Bob Carr, who understood the threat and was shaken by it, quickly talked to his boss, Tom Bryant, who in turn talked to his friend Peter Bourne. Still, days passed and Stroup heard nothing from Bourne. When he tried to call him, he could only reach Ellen Metsky, who asked what he wanted. "I want that letter repudiated," Stroup said. Metsky said Bourne was extremely busy, and asked if it would wait a few days. Stroup assumed that Bourne simply wanted time to decide what to do. He told Metsky that it would wait only until the next Monday.
    Then, as if to prove his resolve, Stroup took what proved to be a fateful step: He called Gary Cohn, a friend of his who was a writer on Jack Anderson's staff.
    Gary Cohn was twenty-six years old, an ambitious and aggressive young reporter. One day in 1976, when he needed a story, he'd noticed a NORML poster on the wall over another reporter's desk. On impulse he called Stroup, and came away with a nice item about an expensive government study that had proved only that marijuana makes monkeys hungry. After that, Cohn dropped by Stroup's office from time to time to smoke a joint and poke around for news.
    Cohn attended the 1977 NORML party, heard the rumors of Bourne's cocaine use there, and had several times asked Stroup to confirm them. Each time, however, Stroup brushed his questions aside. Now, however, the situation had changed. Stroup asked Cohn to come by his office. Cohn arrived and found him furious. Stroup told Cohn about Bourne's cocaine use at the party and gave him the names of two other witnesses. He stressed, however, that the information was off the record. He said that if Bourne sent him the letter of apology he wanted, it would stay off the record; if not, Cohn could go with the story.
    On Monday, February 11, eight days after Angarola sent his letter, Bourne called Stroup and asked what the problem was.
    "The problem is that you fuckers are trying to blow me out of the water," Stroup shouted. "I don't like it, Peter. I don't understand it. You've gone out of bounds. That letter was like an official White House reprimand."
    Bourne protested that Angarola was only expressing his personal opinion, not White House policy.
    "Then why did he write it on White House stationery?" Stroup demanded.
    "Keith, I assure you I did not approve the letter," Bourne said. "I understood he was writing some letter of protest, but I didn't see it before it went out."
    "Peter, the White House has no right to inject itself into NORML'S internal affairs, and that's what that letter did."
    "You're probably right," Bourne conceded. "What can I do to put this right?"
    "You can write me a letter on the same White House stationery and repudiate Angarola."
    "I can't repudiate him, but I'll write a letter saying he doesn't express the White House position, and that I've always held you in the highest regard."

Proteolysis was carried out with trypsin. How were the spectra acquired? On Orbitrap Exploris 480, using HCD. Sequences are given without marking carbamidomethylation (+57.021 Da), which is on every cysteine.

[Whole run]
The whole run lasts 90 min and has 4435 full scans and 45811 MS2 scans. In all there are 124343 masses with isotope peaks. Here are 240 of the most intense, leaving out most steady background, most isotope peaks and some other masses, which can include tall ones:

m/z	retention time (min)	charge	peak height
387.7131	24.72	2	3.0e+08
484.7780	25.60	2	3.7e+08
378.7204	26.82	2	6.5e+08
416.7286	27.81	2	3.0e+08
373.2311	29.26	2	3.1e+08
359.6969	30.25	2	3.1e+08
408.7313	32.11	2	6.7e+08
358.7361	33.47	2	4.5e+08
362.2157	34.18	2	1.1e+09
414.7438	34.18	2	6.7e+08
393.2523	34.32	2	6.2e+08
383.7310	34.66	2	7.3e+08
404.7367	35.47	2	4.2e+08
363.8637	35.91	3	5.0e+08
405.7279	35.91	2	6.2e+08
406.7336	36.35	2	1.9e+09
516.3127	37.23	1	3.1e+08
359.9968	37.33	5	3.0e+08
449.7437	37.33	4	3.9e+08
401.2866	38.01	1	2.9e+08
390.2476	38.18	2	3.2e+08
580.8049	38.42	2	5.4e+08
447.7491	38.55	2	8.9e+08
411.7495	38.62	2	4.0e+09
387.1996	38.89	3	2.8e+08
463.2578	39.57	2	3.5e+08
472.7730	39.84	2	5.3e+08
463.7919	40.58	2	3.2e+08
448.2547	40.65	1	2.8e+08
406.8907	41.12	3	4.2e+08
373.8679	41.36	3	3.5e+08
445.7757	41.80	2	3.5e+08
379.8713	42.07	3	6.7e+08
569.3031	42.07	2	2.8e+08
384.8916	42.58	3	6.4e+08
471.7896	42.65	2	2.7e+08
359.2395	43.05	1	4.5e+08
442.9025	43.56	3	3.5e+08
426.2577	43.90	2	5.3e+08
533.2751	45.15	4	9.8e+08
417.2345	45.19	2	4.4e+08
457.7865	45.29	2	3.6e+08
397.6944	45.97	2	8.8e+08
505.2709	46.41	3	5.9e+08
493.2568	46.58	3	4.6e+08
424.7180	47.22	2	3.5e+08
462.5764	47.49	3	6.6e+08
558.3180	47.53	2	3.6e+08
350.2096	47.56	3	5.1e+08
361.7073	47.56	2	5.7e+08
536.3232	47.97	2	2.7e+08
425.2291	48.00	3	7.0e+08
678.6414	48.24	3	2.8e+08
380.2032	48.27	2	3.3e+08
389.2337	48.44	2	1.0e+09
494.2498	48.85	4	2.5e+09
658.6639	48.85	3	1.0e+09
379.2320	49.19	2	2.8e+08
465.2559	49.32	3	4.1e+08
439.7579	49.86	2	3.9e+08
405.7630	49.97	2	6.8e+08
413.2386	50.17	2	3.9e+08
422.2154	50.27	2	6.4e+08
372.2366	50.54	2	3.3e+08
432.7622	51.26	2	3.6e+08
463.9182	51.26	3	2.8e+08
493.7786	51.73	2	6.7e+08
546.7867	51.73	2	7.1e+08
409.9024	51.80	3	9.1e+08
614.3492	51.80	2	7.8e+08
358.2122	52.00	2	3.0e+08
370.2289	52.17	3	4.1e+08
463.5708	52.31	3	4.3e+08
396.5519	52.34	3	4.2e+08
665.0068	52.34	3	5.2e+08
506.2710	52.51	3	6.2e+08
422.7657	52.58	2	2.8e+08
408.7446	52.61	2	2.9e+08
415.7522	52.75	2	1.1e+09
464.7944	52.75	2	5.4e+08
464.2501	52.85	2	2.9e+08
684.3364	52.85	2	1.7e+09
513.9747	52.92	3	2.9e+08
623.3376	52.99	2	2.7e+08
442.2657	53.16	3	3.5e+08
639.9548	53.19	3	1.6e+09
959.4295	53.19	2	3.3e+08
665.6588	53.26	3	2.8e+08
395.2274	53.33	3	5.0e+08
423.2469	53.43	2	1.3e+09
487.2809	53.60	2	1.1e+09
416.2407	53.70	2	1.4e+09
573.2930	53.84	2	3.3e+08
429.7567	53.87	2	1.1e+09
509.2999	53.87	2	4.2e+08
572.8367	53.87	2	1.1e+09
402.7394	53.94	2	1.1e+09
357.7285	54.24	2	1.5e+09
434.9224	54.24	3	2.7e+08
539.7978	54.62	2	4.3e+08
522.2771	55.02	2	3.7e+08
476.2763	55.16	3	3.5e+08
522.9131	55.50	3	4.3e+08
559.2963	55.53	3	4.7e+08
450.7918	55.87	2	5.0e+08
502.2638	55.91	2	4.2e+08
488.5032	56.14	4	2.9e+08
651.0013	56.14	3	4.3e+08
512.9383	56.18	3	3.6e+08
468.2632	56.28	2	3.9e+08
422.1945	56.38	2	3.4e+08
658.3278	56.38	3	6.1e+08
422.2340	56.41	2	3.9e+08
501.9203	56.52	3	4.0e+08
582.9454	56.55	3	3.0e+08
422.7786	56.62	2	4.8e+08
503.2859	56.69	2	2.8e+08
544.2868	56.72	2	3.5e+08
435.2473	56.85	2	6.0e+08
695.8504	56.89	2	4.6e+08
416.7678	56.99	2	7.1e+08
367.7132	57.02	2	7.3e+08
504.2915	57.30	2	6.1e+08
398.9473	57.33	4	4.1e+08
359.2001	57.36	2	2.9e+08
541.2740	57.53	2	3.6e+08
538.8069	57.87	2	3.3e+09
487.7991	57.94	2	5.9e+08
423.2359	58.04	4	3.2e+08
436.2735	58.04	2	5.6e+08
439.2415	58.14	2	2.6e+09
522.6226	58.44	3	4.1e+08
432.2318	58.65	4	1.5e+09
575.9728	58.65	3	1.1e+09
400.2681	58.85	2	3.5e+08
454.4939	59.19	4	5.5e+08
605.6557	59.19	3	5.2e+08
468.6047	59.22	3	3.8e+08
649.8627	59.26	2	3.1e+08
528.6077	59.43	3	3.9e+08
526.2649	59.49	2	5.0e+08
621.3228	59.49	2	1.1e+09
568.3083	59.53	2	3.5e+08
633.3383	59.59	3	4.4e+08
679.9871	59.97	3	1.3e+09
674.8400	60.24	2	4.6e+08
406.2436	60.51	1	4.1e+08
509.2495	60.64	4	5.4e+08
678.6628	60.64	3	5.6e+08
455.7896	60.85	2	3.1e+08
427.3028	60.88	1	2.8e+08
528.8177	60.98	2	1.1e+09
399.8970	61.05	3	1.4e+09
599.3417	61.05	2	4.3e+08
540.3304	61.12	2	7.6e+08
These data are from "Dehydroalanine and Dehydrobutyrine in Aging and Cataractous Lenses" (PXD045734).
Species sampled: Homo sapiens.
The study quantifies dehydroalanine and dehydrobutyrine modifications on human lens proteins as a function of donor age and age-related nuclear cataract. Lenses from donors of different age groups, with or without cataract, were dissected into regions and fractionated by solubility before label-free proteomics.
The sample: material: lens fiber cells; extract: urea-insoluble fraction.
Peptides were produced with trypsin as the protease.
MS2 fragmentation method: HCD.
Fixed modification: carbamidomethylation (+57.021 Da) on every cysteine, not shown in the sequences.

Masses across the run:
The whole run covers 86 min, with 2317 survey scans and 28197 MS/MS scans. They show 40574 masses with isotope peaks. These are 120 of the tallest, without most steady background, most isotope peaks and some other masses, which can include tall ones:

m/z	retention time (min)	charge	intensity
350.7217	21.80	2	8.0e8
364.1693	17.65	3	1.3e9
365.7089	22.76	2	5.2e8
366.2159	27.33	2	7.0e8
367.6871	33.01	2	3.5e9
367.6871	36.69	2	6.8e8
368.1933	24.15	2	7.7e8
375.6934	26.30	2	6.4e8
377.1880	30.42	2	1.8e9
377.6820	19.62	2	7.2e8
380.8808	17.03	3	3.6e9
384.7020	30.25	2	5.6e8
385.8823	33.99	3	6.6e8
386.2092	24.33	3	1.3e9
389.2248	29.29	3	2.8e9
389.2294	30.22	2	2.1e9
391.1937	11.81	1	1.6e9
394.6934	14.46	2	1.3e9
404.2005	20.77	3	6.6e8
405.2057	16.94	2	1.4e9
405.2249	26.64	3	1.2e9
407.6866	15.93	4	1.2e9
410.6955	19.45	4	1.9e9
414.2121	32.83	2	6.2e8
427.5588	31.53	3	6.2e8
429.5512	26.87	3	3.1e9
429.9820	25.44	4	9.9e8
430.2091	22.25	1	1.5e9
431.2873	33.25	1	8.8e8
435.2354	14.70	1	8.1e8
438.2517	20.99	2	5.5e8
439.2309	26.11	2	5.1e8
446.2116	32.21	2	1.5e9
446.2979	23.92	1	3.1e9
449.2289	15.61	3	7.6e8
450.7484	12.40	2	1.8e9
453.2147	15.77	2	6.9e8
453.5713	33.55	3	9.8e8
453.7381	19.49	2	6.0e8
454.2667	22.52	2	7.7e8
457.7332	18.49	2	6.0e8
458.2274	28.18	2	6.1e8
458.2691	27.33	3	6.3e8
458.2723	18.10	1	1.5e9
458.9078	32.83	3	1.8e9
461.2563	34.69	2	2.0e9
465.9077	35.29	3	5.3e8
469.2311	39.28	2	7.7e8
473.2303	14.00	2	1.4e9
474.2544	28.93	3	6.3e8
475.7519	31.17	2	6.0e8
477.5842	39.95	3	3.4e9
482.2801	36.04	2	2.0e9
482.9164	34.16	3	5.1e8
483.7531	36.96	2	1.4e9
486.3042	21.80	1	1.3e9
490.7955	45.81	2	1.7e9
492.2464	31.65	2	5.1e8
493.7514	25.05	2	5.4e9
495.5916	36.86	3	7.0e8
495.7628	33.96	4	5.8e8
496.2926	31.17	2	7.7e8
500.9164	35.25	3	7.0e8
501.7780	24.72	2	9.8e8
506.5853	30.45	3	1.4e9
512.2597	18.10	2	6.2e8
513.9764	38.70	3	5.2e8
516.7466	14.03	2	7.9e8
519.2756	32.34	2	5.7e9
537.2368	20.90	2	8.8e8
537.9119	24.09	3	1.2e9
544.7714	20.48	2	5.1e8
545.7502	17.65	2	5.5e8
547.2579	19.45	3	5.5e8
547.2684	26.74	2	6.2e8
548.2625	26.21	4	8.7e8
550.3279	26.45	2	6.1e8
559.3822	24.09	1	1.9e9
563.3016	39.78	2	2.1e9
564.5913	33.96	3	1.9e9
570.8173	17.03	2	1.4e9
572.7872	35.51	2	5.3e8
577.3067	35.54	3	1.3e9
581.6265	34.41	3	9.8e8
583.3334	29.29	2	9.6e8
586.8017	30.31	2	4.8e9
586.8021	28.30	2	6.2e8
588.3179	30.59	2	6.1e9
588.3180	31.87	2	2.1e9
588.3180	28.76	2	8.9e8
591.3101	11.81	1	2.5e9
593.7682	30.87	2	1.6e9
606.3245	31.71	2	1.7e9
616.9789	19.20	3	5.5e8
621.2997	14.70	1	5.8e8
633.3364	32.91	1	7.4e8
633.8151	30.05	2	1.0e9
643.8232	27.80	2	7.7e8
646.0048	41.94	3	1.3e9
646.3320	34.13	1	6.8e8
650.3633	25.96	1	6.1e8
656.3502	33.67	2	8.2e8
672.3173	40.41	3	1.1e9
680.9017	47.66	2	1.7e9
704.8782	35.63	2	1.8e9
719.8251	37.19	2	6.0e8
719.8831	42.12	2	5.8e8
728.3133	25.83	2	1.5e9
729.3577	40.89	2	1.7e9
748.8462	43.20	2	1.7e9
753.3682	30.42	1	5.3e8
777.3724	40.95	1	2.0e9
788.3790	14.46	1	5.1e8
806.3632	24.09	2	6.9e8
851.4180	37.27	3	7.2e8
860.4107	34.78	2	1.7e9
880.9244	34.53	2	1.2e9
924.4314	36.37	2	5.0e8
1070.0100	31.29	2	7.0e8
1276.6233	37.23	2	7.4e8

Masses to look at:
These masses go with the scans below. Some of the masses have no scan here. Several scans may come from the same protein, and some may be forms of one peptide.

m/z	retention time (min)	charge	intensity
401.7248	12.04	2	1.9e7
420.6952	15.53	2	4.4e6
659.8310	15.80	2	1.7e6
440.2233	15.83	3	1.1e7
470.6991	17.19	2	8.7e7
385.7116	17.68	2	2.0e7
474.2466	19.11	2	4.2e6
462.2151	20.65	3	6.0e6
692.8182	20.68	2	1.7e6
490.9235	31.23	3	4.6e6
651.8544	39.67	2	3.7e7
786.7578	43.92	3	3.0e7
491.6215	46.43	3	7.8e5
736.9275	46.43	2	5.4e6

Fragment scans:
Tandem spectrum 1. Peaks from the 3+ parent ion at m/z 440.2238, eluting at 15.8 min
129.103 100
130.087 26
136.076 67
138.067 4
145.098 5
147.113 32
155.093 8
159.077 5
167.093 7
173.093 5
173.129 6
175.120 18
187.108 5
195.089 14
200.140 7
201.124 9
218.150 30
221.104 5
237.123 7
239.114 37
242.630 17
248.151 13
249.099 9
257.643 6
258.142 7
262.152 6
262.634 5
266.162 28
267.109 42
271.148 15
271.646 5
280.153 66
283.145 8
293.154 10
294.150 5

"I wish you'd do that," Stroup said bitterly. "And I wish you'd have it hand-delivered to me today."
    Bourne said he would, and then he added, "Keith, I hope this won't harm our personal relationship."
    Stroup sighed. "Peter," he said, "after this, I really don't know if I can trust you."
    Bourne's letter arrived that afternoon. It began by saying that Bourne was sure Angarola's letter was intended to be "constructive and helpful," and then concluded, "I want you to know of the very high personal regard in which I hold you and the remarkable leadership that you have provided to NORML under conditions that I know have not always been easy. I will look forward to continuing to work closely with you in the future."
    It was all Stroup could have asked. If anyone tried to say he was in disfavor at the White House, he had Bourne's glowing letter to disprove the charge. But of course Bourne's letter meant nothing; if anything, it meant the opposite of what it said, for it was written under a clearly implied threat. Neither Bourne nor Stroup would ever trust the other again, and in the small world of drug policy a good many people knew why.
    Once Stroup received Bourne's letter, he called Gary Cohn and told him the cocaine story would have to remain off the record. Cohn took this news with mixed emotions. In part, he was relieved. Cohn had smoked dope and used cocaine, and he had misgivings about this story. Was it fair? Was it legitimate? He was also concerned because he assumed the story would cost Bourne his job, and he thought Bourne was a good man to have as the president's adviser on drugs.
    Still, Cohn was ambitious, and he knew it was a hell of a story, the sort of expose that helped make a young reporter's reputation. Part of him lusted for the Bourne story, the part that could rationalize that reporters don't make moral judgments but only report the facts. In the weeks ahead Cohn several times asked Stroup if he wouldn't put the Bourne story on the record. Each time, Stroup refused. Still, the cat was halfway out of the bag. When Stroup gave Cohn the names of the two witnesses, he all but guaranteed the story would come out eventually. The only question was when.
    But first, late in February, while Stroup was preoccupied with paraquat and Peter Bourne, NORML scored a dramatic victory in a battle it had been waging for years: the effort to gain recognition for the medical uses of marijuana.

Chapter 14